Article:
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Associated Press
Utah Jazz forward Paul Millsap (24) drives to the basket against Chicago Bulls guard Jimmy Butler (21) during the first half of an NBA basketball game in Chicago, Saturday, March 10, 2012. (AP Photo/Nam Y. Huh)
We've got to find someway to be able to have an outside threat. If we don't, they're just going to continue to pack it in on us. It just makes everything difficult. —Jazz swingman Gordon Hayward

SALT LAKE CITY — From a fan's viewpoint, the Utah Jazz's game against the Chicago Bulls on Saturday night offered a glimpse into the franchise's past.

The perspective at the end of the Jazz's long road trip was quite a bit different for Al Jefferson.

Big Al hopes his Jazz team, briefly home after a 2-3 journey, will look more like the current Bulls in the future.

"We should work and get like that, because they're a great team," Jefferson said in the United Center visitors' locker room following the Bulls' 111-97 win over Utah.

"We should watch film on them. That should be our goal to be a team like them," he added. "They are just as good on the offensive end as they are on the defensive end."

The Bulls, an NBA-best 34-9, had it clicking from everywhere on the court against the Jazz, that's for sure.

Their inside and post game thrived thanks to Carlos Boozer. Their outside game stretched the Jazz defense all over the place thanks to Kyle Korver. And Derrick Rose kept Utah off-balance with his seemingly unfair athletic ability and talent.

Pick your poison, defenses.

As for the Jazz, well, they're only an MVP point guard and a sharpshooter away from being just like the Bulls. Utah has been fine down low, but its preferred inside-out game is missing the outside part the majority of the time. That was especially evident without its top two regular 3-point threats, Raja Bell (internal matter) and Devin Harris (stomach flu) against the Bulls.

Utah only took (and missed) three 3-pointers, and that lack of an outside punch left the Jazz struggling to find space inside.

"We've got to find someway to be able to have an outside threat," Jazz swingman Gordon Hayward said. "If we don't, they're just going to continue to pack it in on us. It just makes everything difficult."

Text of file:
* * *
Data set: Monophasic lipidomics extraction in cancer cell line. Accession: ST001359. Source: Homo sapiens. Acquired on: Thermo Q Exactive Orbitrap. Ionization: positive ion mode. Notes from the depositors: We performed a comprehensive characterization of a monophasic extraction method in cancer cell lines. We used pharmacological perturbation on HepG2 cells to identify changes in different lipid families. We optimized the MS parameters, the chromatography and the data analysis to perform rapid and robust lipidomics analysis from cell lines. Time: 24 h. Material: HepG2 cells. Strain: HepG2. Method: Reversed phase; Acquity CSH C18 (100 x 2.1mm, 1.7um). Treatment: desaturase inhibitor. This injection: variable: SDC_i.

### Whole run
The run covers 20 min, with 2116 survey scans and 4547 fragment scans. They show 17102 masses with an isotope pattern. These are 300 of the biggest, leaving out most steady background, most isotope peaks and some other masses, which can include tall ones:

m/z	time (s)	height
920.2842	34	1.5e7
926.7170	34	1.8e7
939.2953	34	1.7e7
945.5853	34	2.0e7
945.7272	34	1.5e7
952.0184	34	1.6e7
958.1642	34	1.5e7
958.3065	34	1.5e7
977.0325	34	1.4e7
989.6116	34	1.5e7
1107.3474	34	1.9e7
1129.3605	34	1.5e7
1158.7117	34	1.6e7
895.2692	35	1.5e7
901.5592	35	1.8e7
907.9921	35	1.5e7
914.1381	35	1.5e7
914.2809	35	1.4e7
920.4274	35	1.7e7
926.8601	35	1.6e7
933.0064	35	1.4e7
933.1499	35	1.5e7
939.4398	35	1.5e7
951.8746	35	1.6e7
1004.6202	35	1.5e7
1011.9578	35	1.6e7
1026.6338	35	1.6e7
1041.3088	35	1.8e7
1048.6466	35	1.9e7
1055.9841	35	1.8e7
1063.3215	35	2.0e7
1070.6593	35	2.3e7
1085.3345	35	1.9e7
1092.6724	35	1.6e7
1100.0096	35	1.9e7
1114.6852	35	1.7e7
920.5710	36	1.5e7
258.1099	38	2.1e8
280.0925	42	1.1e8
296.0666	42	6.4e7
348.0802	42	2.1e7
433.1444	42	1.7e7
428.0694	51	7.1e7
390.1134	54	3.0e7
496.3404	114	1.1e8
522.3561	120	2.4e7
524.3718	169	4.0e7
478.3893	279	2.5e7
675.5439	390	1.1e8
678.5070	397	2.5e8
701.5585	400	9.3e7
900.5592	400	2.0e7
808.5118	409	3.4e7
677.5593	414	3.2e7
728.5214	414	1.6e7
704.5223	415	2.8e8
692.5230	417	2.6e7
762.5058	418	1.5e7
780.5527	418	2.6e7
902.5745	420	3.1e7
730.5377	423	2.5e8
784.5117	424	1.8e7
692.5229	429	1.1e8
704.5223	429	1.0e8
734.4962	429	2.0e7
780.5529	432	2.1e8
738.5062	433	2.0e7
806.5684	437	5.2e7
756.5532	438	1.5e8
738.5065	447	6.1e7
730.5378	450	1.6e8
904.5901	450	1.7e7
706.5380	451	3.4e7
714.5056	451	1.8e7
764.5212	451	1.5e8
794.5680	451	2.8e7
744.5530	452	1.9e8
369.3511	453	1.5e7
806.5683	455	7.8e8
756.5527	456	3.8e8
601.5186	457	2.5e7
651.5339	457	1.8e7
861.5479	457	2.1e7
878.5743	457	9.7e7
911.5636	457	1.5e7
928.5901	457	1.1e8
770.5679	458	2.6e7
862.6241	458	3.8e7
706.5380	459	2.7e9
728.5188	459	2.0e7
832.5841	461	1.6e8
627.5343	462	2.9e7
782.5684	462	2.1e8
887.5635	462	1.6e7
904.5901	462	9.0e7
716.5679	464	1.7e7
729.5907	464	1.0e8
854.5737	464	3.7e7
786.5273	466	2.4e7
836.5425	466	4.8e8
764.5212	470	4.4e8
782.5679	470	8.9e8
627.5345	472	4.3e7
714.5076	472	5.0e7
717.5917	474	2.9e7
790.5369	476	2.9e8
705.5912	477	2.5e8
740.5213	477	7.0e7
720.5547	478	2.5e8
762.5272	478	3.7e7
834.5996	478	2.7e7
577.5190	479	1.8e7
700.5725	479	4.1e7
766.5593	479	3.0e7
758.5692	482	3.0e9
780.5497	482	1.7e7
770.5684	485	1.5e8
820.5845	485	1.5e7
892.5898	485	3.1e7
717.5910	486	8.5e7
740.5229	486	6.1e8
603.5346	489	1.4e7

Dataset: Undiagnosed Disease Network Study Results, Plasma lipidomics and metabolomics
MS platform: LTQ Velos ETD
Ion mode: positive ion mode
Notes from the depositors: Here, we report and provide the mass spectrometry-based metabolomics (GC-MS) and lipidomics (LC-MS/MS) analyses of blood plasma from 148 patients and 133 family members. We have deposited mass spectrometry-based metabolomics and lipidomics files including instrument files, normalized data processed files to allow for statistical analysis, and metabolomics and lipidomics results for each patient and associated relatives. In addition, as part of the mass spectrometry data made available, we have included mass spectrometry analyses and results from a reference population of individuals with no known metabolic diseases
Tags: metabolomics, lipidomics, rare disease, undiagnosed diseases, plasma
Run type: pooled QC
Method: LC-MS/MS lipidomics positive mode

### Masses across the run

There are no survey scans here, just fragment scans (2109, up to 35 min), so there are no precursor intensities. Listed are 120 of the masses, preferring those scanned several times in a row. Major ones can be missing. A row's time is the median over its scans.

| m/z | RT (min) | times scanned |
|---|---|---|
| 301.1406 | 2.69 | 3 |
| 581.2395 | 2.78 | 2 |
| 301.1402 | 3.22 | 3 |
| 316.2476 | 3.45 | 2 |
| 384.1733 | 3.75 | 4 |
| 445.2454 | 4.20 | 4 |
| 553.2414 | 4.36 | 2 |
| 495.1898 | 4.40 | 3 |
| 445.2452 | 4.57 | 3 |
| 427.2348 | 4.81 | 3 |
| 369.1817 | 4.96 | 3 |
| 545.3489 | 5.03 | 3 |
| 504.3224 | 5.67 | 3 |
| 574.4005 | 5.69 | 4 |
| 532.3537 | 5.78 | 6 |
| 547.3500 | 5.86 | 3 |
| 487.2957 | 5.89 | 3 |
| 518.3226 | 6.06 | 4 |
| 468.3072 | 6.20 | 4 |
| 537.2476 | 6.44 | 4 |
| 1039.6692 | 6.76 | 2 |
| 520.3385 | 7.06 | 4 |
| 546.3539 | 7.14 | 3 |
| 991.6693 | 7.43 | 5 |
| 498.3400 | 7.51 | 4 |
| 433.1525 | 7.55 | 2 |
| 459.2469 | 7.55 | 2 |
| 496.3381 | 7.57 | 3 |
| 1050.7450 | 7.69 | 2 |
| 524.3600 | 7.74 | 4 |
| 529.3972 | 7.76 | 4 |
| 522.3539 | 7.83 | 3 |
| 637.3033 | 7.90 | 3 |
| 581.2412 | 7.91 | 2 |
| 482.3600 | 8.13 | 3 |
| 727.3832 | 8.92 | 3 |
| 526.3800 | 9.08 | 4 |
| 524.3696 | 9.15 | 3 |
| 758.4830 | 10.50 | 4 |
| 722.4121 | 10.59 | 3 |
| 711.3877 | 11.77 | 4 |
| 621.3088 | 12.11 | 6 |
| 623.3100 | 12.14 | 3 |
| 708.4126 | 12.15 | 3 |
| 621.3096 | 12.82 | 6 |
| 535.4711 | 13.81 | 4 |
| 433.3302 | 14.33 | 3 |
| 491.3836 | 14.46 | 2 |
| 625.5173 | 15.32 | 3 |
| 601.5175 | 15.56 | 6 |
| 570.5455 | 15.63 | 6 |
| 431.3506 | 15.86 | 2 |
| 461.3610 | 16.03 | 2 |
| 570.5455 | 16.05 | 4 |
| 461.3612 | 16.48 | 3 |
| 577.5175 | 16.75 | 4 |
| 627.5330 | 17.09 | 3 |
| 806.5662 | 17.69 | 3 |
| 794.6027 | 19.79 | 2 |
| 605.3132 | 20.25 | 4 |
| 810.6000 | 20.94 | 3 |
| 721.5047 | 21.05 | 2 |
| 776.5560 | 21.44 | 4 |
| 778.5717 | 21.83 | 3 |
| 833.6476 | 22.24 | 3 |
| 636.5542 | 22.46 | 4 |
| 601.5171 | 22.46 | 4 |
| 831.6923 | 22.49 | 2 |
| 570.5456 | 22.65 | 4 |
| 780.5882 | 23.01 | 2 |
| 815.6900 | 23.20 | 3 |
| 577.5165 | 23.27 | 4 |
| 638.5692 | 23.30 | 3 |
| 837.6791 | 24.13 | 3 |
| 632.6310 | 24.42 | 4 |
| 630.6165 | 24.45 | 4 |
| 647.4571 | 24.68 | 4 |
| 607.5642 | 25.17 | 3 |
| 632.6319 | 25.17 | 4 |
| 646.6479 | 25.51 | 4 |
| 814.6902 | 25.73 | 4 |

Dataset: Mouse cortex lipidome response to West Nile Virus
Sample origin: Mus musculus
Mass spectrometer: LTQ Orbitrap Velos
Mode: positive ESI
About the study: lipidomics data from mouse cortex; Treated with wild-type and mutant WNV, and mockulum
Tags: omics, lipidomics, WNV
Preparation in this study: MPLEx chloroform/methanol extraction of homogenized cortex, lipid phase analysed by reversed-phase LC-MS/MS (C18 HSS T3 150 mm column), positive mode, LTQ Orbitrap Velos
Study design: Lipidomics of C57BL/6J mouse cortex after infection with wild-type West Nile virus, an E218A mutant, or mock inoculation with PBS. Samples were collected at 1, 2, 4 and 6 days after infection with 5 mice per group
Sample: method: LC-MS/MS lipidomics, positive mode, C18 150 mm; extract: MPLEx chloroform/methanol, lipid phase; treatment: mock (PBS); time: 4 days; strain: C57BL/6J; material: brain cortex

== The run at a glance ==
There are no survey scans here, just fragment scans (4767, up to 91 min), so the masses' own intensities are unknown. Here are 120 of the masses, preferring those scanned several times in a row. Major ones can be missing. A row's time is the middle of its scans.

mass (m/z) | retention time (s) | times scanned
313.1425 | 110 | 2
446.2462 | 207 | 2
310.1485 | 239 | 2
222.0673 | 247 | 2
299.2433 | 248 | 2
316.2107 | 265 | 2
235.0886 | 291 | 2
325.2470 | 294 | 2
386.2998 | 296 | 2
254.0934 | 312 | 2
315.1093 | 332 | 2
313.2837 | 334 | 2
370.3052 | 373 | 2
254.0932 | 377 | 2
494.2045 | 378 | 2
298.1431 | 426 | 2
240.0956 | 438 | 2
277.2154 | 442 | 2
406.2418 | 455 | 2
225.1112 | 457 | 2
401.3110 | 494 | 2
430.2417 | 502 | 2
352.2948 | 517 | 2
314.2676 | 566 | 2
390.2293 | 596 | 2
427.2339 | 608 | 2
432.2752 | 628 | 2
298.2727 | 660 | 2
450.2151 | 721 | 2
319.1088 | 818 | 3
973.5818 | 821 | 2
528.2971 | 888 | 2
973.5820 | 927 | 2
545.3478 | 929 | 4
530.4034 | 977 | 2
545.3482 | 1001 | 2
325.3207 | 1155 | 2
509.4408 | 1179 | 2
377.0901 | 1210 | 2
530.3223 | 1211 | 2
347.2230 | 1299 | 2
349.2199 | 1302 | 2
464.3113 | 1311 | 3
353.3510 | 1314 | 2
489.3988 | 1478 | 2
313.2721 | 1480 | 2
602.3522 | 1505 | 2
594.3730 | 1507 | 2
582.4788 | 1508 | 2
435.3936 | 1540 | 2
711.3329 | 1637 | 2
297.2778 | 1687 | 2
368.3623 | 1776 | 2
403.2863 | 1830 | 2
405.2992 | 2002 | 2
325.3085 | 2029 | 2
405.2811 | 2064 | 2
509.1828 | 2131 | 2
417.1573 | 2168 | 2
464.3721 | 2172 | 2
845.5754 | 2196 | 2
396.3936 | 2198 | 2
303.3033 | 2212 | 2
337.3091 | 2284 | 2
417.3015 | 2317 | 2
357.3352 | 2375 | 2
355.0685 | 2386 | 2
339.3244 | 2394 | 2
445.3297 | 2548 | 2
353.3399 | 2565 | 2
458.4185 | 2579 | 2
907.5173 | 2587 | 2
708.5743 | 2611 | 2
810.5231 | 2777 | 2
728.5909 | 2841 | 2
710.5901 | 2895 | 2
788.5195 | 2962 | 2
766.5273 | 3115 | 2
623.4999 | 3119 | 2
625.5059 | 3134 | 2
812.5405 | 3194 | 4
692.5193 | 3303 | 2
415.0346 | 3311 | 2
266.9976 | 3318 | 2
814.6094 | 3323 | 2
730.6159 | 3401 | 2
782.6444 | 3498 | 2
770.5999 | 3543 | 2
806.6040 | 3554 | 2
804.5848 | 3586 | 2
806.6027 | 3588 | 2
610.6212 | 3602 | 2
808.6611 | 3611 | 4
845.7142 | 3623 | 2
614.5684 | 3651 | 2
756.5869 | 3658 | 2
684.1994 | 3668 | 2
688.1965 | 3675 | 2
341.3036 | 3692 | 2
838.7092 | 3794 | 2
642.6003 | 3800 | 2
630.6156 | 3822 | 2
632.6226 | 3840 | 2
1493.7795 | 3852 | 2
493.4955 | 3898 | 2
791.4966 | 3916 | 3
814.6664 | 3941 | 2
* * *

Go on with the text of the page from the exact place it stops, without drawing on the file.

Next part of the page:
Though Jefferson and Paul Millsap have been the Jazz's most consistent players this season and lead the team in scoring, the team needs others to be involved. Utah did that better in wins at Cleveland and Charlotte, when Jefferson turned his passing game into a valuable weapon to keep defenses both honest and guessing.

"We've got two very talented post players," Hayward said. "We can't just always rely on them for everything. They can do their thing. I think sometimes we rely on that too much."

Millsap didn't hesitate to call the Bulls the better team. He thinks the Jazz should emulate Chicago on the defensive end where the Bulls helped, rotated well and stymied Utah's offensive rhythm.

"Their defensive philosophy, they get at it," Millsap said. "We've got to take our defensive game to another level. When we stuff the paint, we've got to take it to the next step of getting out there and closing out the shooters at the same time. It's a learning process for us."

Jazz coach Tyrone Corbin is confident his club will do just that — absorb the good and the bad from this road trip, and try to implement and improve from lessons learned.

"This is a good group of guys. They have a lot of pride. They're going to continue to fight," Corbin said. "They gave everything they had (Saturday). It just wasn't enough to beat this team on this floor."

But, Corbin added, "We had some growth. We won two games in a row, which was good for us."

At the same time, they had some extended moments in losses at Dallas, Philadelphia and Chicago when their weaknesses were exposed — from outside shooting, to inconsistent guard/wing play, defensive lapses and lack of focus.

"We wanted to win every game. That's kind of obvious," Millsap said. "But we won two games against subpar teams. We fought. It felt like we fought every game we lost, so I guess that's a plus for us. We've still got a lot of learning to do, a lot of things we've got to work on to get better."

Jefferson agreed it was a good first couple of steps to get those wins in the middle of the trip, even if they were against sub-.500 teams.

"We proved that we can win games on the road. We lost against the playoff teams, but going back home we know what we got to do," Jefferson said. "These are some winnable games that we've got coming up (this) week that we can win, even in Phoenix."

Building off of road successes and working to get that 19-21 record back to and above. .500 is a priority to keep playoff hopes alive.

"I feel most definitely it's up for grabs. I feel like we're not in the position we want be in, but we still are in a great position," Jefferson said. "We've just got to put these losses behind us and focus on Detroit, Phoenix, Minnesota and Golden State, and I think we'll be OK. I think we'll be fine."

Ultimately, Jefferson hopes they'll be even better than OK and fine. He's got bigger plans than that for the Utah Bulls.